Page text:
Issue: August 2018
August 14, 2018
3 min read

Does dynamic ultrasound help surgeons assess postoperative rotator cuff healing better than other imaging modalities?

Issue: August 2018
You've successfully added to your alerts. You will receive an email when new content is published.

Click Here to Manage Email Alerts

We were unable to process your request. Please try again later. If you continue to have this issue please contact

Click here to read the Cover Story, "Diagnostic potential of ultrasound not yet fully realized."


Range of advantages

Don Buford, MD, RMSK
Don Buford

Dynamic ultrasound is the best imaging modality to assess postoperative rotator cuff integrity and function for many clinical reasons. All patients can have an ultrasound study. Unlike with a CT scan, patients get no radiation exposure from ultrasound. There is no magnetic field necessary to create the image, so patients with implanted devices that may disqualify them from MRI scans can still undergo ultrasound examination. There are no known adverse events from having an ultrasound. Ultrasound imaging of the postoperative rotator cuff is unaffected by implants placed in the bone, regardless of whether the implants are made of metal, polyether-ether-ketone (plastic), all-suture or another material.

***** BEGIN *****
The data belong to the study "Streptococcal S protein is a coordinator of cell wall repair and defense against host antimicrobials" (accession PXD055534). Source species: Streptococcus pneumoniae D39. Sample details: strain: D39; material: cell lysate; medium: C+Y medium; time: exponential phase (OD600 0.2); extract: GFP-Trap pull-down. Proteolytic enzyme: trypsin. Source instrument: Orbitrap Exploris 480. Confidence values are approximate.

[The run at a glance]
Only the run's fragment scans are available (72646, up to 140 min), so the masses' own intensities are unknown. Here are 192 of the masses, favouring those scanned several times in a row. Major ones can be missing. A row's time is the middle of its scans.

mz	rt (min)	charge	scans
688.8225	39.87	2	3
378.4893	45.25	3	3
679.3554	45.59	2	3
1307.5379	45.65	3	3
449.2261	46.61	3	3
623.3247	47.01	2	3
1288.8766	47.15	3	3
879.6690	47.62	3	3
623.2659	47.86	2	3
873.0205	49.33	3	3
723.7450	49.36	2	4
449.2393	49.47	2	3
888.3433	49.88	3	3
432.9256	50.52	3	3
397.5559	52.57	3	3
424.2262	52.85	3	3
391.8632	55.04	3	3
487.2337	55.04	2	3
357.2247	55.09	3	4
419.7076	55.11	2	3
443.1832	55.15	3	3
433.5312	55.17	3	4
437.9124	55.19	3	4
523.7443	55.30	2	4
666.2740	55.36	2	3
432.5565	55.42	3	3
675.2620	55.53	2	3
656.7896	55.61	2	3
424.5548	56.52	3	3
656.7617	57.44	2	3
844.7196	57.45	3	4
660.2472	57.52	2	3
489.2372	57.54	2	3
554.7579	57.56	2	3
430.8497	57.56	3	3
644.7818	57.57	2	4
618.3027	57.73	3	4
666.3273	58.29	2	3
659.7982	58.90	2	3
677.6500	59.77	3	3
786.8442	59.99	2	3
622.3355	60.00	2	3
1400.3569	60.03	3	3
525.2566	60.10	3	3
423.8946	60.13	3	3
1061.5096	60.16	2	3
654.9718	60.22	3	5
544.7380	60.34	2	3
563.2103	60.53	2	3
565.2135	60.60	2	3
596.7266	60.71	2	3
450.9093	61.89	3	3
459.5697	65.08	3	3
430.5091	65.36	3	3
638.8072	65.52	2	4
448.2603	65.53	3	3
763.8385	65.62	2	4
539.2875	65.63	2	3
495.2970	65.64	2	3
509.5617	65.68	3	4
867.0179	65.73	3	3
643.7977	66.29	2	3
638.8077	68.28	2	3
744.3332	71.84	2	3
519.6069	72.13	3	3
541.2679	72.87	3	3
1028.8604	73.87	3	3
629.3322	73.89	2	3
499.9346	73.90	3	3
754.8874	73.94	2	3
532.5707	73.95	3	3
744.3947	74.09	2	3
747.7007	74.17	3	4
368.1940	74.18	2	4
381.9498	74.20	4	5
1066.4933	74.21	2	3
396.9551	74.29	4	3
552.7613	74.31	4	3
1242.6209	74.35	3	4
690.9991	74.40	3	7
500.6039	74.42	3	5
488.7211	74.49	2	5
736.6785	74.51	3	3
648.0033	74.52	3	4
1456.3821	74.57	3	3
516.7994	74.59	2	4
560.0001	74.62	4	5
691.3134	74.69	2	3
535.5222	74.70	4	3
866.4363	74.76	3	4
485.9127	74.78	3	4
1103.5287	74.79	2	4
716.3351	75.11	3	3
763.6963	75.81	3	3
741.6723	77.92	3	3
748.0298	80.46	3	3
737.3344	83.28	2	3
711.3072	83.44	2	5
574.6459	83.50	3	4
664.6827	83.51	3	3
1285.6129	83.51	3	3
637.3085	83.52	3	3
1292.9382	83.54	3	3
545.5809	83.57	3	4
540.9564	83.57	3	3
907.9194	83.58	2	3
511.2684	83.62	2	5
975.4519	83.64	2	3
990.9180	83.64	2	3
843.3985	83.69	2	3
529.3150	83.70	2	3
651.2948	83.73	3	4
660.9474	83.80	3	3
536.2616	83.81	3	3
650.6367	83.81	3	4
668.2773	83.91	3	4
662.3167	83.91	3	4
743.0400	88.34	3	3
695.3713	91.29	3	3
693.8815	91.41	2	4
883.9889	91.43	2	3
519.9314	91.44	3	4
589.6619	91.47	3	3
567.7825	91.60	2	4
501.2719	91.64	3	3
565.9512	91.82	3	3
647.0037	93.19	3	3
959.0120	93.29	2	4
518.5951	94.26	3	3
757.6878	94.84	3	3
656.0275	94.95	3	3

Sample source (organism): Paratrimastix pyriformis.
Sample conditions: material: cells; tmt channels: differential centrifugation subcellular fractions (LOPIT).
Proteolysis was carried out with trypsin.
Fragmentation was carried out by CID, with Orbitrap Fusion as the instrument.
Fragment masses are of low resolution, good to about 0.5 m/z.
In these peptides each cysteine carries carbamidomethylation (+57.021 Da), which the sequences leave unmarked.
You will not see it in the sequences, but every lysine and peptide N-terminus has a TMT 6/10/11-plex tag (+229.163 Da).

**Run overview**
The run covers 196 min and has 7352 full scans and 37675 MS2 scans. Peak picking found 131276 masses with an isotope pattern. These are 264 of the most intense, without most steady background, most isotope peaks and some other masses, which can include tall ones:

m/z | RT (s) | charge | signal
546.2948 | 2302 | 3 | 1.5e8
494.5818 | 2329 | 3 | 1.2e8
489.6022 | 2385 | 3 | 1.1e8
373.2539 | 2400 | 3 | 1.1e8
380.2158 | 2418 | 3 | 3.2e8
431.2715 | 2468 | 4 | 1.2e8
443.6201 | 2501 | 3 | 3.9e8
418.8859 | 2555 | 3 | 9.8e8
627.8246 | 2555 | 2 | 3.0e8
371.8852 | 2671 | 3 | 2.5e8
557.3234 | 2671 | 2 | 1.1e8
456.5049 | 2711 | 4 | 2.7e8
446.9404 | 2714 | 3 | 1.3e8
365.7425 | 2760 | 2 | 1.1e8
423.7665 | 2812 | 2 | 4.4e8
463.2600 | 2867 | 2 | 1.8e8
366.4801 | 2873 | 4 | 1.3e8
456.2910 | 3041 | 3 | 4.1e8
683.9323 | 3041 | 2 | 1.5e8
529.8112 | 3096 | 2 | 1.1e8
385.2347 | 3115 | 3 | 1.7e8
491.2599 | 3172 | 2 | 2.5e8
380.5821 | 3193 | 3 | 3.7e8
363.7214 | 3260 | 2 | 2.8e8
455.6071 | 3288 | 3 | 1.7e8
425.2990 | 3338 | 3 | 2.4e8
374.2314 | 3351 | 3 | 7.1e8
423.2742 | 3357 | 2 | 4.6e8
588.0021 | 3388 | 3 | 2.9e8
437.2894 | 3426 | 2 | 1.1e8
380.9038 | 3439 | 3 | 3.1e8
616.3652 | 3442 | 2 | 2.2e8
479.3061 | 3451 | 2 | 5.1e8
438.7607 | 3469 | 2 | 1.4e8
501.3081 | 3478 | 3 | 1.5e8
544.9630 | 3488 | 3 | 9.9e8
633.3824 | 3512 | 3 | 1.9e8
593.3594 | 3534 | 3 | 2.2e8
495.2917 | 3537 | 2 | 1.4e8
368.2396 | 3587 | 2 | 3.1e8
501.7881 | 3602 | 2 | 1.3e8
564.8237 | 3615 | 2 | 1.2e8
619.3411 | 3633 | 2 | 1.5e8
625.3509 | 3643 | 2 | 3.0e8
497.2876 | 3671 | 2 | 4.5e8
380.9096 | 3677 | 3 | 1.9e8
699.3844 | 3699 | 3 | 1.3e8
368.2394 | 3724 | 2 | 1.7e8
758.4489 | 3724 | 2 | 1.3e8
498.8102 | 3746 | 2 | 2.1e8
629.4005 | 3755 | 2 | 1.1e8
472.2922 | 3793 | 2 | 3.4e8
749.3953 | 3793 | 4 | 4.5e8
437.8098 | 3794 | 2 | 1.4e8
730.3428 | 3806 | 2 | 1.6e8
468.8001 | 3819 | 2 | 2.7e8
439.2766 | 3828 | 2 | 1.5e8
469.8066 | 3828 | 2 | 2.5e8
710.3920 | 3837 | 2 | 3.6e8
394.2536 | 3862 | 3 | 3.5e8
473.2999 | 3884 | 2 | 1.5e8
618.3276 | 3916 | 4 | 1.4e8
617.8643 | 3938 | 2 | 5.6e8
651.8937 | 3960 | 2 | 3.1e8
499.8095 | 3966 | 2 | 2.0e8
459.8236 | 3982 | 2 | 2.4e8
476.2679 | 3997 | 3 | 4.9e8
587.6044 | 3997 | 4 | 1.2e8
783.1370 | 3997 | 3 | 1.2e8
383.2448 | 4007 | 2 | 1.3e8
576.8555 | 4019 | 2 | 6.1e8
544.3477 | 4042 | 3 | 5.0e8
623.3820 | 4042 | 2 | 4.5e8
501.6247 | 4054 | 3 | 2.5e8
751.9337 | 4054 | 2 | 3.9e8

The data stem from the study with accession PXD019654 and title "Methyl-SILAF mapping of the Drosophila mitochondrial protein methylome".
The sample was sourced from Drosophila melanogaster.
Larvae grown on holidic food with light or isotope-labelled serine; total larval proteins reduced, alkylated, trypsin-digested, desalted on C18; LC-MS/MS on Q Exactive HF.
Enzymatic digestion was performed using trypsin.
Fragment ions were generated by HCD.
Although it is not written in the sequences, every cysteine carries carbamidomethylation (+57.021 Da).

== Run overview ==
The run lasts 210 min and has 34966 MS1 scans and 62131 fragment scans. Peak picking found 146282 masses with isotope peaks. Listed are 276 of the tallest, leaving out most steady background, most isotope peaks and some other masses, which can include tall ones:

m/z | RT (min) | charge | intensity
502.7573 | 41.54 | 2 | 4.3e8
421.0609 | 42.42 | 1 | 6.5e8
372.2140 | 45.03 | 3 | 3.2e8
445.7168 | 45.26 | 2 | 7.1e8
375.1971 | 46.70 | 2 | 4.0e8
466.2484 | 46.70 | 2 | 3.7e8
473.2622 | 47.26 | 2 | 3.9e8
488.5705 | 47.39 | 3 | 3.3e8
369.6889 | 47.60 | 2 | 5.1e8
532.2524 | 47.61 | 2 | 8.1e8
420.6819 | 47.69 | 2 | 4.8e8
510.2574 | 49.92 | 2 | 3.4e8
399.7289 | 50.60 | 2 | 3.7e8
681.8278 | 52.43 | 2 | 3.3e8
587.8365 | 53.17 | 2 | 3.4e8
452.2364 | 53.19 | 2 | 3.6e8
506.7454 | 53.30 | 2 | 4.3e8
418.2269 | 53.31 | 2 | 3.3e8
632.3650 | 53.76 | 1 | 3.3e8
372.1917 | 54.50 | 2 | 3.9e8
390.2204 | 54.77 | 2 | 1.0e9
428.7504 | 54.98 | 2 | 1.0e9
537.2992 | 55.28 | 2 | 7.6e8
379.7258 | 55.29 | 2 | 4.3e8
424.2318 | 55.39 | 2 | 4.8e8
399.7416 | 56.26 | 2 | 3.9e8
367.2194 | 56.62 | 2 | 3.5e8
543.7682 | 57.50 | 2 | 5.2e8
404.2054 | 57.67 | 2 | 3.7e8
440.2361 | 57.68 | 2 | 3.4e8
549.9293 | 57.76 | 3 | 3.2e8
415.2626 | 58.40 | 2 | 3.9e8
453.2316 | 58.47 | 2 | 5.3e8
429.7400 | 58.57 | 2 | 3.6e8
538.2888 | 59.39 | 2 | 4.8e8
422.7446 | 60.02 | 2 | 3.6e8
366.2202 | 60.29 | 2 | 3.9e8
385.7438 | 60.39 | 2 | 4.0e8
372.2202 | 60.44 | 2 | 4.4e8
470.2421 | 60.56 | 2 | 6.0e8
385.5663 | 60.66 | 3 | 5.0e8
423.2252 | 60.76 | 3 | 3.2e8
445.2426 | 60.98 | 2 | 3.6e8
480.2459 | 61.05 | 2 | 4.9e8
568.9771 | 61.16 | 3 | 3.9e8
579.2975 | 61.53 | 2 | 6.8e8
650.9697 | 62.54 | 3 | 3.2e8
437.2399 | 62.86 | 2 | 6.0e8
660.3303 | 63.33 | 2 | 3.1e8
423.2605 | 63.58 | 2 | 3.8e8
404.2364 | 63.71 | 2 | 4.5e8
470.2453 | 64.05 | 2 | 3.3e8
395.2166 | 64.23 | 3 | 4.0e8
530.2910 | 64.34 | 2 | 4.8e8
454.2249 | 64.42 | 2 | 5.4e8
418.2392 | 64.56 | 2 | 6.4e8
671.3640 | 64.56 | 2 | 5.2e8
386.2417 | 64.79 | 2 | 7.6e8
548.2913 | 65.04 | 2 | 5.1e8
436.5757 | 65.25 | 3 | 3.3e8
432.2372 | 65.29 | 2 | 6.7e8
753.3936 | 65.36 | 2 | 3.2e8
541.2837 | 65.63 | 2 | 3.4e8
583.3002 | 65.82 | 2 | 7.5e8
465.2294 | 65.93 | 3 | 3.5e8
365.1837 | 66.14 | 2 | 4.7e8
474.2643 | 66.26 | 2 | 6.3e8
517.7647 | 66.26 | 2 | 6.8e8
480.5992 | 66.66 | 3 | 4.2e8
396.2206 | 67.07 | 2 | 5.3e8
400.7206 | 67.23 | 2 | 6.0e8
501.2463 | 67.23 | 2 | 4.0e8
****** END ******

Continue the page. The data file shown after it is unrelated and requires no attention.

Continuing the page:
Ultrasound imaging is as accurate as MRI imaging. Multiple studies have shown that in the hands of a trained clinician, ultrasound has a diagnostic sensitivity and specificity that matches non-contrast MRI scans for rotator cuff pathology. Ultrasound is non-invasive. Many clinicians order MR arthrograms to assess the postsurgical rotator cuff, requiring the patient to go to a radiology facility and receive an invasive contrast injection that may have harmful effects on the joint or rotator cuff.

Ultrasound is a dynamic modality. Clinicians can see the repaired rotator cuff tendon move and assess function in real-time in the office. No other imaging modality is used to visualize the functioning rotator cuff in the office. Postsurgical rotator cuff dysfunction is often a dynamic problem. Being able to see the tendons and joint move in real-time makes for a better, more complete evaluation. Ultrasound is a point-of-care imaging modality for evaluation of the postoperative rotator cuff. Both clinicians and patients benefit from cost and time savings by being able to evaluate the rotator cuff in the office at the same visit. Ultrasound is typically the least expensive imaging modality to assess the postoperative rotator cuff. If ultrasound was the standard initial imaging modality for postoperative rotator cuff assessment, the savings in health care would be significant.

Don Buford, MD, RMSK, is founder of The Dallas PRP and Stem Cell Institute and co-owner of Sports Medicine Clinic of North Texas in Dallas.
Disclosure: Buford reports he is a consultant for Conmed Linvatec, Trice Medical and Celling Biosciences; is director of the Interventional Orthopedics Foundation and the Biologic Orthopedics Journal Association; and is course director of the Las Vegas MSK Ultrasound and Orthobiologics Course.


Similar to MRI

Stephen G. Thon, MD
Stephen G. Thon